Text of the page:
This utopian, in the best sense of the word, vision is not far off from what theology terms the Kingdom of God—at least on an existential level, while its ontological grounding maybe very far indeed—and as such it is similar to what the Church strives for as well. The Church strives for shalom, made manifest in the life of God. The in breaking of Trinitarian ontological peacableness that is already present in the ongoing life of Christ, which is his Church; though not necessarily all who claim to be.
Does this mean that the Church can unequivocally and unreservedly hold hands with those in favor of the destruction of capitalism? No, not unequivocally and unreservedly. The Church must seek to live in contra-distinction to violence in all its forms, especially killing, no matter whose name it is in. The Church claims to follow one who laid down his life instead of fighting for it and whose action God the Father vindicated through resurrection. Unfortunately what the Church, at least the church in the West, has done is hold hands with those on the other end of the ideological spectrum while they kill and subjugate in the name of democracy and development. And this is exactly where the Church can and should join with a Zizek or a Badiou. While capitalism may not be of the same violence as Islamic extremists or Blackwater mercenaries, it is a systemic insidious violence just as damaging to human life as any other.
In the 1970’s theologian Leonardo Boff wrote Ecclesiogensis, attempting to establish the ecclesial significance of the Base Communities in Brasil. He poignantly and prophetically laid before the Roman Catholic Church its choice,
“For the church as great institution, the crucial option is becoming daily more difficult to escape: either continue good relations with the state and the wealthy classes represented by the state or take the network base communities seriously, with the call for justice and social transformation that this will imply.”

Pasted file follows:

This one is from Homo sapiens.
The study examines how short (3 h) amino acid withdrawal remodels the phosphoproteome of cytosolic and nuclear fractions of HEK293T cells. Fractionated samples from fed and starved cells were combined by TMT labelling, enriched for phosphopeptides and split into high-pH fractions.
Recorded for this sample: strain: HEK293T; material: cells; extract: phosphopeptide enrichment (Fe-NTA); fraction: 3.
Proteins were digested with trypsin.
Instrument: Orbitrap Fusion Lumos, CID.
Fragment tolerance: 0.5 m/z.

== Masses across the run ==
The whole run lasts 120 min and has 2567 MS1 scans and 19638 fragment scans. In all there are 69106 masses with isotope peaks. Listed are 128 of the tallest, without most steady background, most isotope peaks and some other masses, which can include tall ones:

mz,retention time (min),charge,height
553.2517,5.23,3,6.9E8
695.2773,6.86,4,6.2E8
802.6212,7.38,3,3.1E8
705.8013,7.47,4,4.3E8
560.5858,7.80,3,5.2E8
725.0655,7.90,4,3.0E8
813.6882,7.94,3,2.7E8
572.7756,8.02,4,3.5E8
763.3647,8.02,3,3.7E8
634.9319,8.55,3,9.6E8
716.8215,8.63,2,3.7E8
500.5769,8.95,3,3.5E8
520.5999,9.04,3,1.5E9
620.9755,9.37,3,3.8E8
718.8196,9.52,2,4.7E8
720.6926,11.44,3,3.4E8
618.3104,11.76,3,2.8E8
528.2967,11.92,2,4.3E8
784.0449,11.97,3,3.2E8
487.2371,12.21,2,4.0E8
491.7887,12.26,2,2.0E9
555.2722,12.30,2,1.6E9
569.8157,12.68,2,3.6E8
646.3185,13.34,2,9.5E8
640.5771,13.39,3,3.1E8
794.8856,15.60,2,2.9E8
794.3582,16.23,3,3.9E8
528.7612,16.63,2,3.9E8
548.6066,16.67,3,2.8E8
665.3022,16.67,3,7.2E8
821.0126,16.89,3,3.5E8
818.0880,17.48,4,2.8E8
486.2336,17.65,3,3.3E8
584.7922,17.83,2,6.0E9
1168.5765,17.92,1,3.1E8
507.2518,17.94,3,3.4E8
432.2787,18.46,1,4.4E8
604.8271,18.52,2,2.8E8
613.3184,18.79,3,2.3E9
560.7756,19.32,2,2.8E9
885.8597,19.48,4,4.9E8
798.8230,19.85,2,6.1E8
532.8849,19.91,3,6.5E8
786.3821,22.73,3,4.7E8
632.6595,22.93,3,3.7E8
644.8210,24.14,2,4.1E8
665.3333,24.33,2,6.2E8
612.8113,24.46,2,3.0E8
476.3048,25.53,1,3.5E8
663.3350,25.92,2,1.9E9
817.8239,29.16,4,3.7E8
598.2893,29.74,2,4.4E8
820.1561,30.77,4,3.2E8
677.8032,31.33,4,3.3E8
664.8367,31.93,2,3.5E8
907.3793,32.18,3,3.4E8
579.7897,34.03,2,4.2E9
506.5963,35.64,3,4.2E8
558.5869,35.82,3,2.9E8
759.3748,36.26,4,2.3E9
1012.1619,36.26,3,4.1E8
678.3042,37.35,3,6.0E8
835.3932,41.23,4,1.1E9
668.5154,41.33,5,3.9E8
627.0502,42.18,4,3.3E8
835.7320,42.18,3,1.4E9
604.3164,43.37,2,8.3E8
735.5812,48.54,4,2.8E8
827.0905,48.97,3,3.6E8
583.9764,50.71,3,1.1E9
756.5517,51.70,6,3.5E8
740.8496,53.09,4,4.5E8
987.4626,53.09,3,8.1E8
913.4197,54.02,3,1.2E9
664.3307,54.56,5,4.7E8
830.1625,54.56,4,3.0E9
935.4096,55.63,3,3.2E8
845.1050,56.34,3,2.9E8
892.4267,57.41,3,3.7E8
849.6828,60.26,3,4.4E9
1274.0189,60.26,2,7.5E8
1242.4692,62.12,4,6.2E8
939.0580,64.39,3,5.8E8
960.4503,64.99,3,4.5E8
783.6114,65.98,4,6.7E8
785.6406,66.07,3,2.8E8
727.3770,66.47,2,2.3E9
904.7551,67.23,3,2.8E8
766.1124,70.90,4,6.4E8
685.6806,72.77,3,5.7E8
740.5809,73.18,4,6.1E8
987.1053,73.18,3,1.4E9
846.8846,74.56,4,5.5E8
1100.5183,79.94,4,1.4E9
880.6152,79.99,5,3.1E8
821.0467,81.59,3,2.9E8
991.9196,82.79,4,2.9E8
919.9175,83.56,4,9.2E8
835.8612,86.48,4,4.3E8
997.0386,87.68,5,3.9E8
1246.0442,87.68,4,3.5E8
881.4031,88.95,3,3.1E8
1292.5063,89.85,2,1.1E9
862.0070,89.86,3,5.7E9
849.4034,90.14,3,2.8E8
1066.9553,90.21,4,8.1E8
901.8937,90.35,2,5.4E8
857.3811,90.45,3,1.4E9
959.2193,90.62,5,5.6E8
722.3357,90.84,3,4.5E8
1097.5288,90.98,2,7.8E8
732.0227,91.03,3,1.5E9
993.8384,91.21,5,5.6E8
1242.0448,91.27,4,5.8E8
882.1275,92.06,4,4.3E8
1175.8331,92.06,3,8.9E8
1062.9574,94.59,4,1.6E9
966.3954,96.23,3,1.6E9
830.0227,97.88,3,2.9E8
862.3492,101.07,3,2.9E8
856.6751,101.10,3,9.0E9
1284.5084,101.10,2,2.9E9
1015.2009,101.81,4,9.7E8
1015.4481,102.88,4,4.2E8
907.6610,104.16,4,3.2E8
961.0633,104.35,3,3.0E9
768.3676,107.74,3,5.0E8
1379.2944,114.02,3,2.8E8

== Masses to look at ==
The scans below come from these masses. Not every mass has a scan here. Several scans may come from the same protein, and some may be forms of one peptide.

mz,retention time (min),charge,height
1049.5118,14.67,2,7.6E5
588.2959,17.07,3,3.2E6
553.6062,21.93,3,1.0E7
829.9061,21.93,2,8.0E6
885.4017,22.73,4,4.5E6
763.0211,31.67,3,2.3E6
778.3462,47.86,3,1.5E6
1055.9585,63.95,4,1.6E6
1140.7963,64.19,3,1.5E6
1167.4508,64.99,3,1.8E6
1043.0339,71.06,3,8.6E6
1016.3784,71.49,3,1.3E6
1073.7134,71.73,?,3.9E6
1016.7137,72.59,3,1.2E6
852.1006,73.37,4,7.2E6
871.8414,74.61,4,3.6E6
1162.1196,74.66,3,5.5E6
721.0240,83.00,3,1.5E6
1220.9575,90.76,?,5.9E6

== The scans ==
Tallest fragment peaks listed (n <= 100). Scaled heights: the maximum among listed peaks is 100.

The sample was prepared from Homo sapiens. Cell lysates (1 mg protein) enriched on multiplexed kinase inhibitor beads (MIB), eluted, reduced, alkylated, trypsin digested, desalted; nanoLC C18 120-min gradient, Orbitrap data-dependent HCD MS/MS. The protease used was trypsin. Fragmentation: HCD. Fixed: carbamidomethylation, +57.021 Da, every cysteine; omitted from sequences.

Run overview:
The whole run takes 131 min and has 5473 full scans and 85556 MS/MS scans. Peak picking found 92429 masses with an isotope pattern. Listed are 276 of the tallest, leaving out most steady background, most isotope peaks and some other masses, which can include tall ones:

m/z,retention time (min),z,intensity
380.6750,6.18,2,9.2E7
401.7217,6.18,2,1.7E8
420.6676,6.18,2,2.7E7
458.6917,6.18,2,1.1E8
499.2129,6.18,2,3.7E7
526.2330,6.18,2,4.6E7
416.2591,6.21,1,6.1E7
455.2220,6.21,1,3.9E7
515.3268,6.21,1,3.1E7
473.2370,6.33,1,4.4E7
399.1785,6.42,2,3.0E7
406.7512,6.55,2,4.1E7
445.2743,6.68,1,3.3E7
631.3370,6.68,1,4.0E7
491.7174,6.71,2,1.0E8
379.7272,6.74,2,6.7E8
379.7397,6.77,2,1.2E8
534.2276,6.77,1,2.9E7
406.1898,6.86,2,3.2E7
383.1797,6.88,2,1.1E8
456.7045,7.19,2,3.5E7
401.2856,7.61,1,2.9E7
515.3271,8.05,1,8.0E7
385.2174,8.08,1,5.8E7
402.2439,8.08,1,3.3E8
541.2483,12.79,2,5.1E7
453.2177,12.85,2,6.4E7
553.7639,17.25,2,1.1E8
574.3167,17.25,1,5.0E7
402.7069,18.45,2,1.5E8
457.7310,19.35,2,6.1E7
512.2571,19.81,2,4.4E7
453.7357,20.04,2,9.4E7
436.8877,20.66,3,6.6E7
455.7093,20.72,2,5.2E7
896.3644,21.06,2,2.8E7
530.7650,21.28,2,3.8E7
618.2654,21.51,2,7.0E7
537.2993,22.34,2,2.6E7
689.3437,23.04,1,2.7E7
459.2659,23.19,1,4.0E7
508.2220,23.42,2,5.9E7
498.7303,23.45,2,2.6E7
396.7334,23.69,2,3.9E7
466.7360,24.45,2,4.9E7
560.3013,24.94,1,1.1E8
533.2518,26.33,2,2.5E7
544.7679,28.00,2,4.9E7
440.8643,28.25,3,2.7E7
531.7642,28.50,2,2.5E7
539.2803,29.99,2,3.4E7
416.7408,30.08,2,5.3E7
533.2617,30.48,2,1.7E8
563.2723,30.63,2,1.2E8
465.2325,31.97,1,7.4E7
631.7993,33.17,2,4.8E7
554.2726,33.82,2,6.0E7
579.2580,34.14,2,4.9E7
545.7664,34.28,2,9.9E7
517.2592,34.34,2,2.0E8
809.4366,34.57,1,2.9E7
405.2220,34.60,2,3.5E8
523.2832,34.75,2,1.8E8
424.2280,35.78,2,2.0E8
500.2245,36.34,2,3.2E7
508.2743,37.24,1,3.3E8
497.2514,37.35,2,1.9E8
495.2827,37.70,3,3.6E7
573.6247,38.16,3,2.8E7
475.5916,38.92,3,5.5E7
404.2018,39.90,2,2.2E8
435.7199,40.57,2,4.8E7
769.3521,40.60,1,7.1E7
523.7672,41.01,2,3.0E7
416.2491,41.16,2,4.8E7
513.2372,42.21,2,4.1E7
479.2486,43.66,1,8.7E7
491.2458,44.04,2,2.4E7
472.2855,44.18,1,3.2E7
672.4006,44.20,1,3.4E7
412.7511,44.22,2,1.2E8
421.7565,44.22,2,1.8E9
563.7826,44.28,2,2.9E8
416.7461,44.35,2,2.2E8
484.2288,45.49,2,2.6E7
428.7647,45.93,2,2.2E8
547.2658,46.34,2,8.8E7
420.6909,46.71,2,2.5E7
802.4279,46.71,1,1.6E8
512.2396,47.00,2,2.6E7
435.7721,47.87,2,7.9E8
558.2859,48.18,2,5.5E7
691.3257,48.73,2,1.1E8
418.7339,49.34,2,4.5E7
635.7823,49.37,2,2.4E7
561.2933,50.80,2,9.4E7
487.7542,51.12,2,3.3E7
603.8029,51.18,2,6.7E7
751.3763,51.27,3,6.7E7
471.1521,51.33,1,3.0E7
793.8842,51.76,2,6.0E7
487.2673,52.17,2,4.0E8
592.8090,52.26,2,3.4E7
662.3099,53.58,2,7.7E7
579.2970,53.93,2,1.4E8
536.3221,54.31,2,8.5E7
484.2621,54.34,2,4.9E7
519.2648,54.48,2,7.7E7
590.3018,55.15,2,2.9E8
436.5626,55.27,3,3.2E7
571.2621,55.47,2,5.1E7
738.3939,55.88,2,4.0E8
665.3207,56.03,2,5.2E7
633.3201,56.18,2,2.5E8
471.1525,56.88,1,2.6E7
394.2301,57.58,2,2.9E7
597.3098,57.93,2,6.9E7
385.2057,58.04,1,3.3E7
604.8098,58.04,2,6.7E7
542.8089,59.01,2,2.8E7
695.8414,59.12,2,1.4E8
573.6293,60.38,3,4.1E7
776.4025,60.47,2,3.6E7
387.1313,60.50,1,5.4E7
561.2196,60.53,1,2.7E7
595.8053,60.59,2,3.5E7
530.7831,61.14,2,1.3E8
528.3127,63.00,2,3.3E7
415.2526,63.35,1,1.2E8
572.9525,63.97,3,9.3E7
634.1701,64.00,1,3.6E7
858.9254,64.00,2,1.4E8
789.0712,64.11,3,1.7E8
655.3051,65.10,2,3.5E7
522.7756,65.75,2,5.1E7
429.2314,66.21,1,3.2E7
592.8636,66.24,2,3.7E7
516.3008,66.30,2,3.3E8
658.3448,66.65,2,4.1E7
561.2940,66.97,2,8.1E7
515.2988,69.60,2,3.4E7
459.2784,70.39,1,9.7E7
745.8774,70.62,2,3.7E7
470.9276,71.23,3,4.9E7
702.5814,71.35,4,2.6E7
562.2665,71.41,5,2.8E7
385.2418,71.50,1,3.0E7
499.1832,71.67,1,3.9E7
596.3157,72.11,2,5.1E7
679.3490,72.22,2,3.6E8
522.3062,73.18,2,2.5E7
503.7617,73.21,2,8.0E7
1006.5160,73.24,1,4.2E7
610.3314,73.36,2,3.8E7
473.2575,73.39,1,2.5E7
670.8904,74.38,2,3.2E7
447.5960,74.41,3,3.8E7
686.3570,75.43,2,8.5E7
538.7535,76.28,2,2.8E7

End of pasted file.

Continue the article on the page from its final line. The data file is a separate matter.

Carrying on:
Boff goes on to point out that what comes with the first option is security, financial support and aid, while with the second comes insecurity and official displeasure. However, what is to be gained by the second option is the Church’s very prophetic mission, “carry(ing) to the throne of God the cries of justice that rise up from the bowels of the earth.”
While America occupies a different political locus than 1970’s Brazil, the question remains the same for one main though divergent reason. America’s and Latin America’s political space has, at least since the early 20th century if not before, been continually traversed by the same set of political and economic interests and players. The fate of one has been explicitly tied to the fate of the other from political coups, CIA backed death squads and torture training to corporate maneuvering and exploitation. While one central player or agency is not able to be isolated in the material realm what connects all the multifarious players and agencies is the need for Capital to expand, flow ceaselessly, and reach new territories.
We are getting way off track.
- First Rob Bell. Why is it that Capitalism must be assumed in order to empower the poor with financial resources attached to stipulations? Sure in the current state of things, under the reign of capital, there is no other option, but this does not imply a necessary correlation between empowered poor people and the systemic force that was the cause of their poverty. Rob Bell’s read of his church’s humanitarian projects is a simplistic one based on the logic of the chocolate laxative. It is my belief that the church must continue in her humanitarian aid/missions work, while nevertheless refusing to accept that just because the current social-political-economic order makes this aid possible it is necessary or even justified. Why must we allow our imagination to be short circuited so early and easily? After all we hope for nothing less than God’s shalom. I believe that the real answer to this question lies in the fact that we know, albeit implicitly or sub-consciously, that our way of life is dependant on the current order, just or unjust. We would rather have our nice cars, homes, and lives and be able to give a little back in order to subvert our consciences’ cries for justice.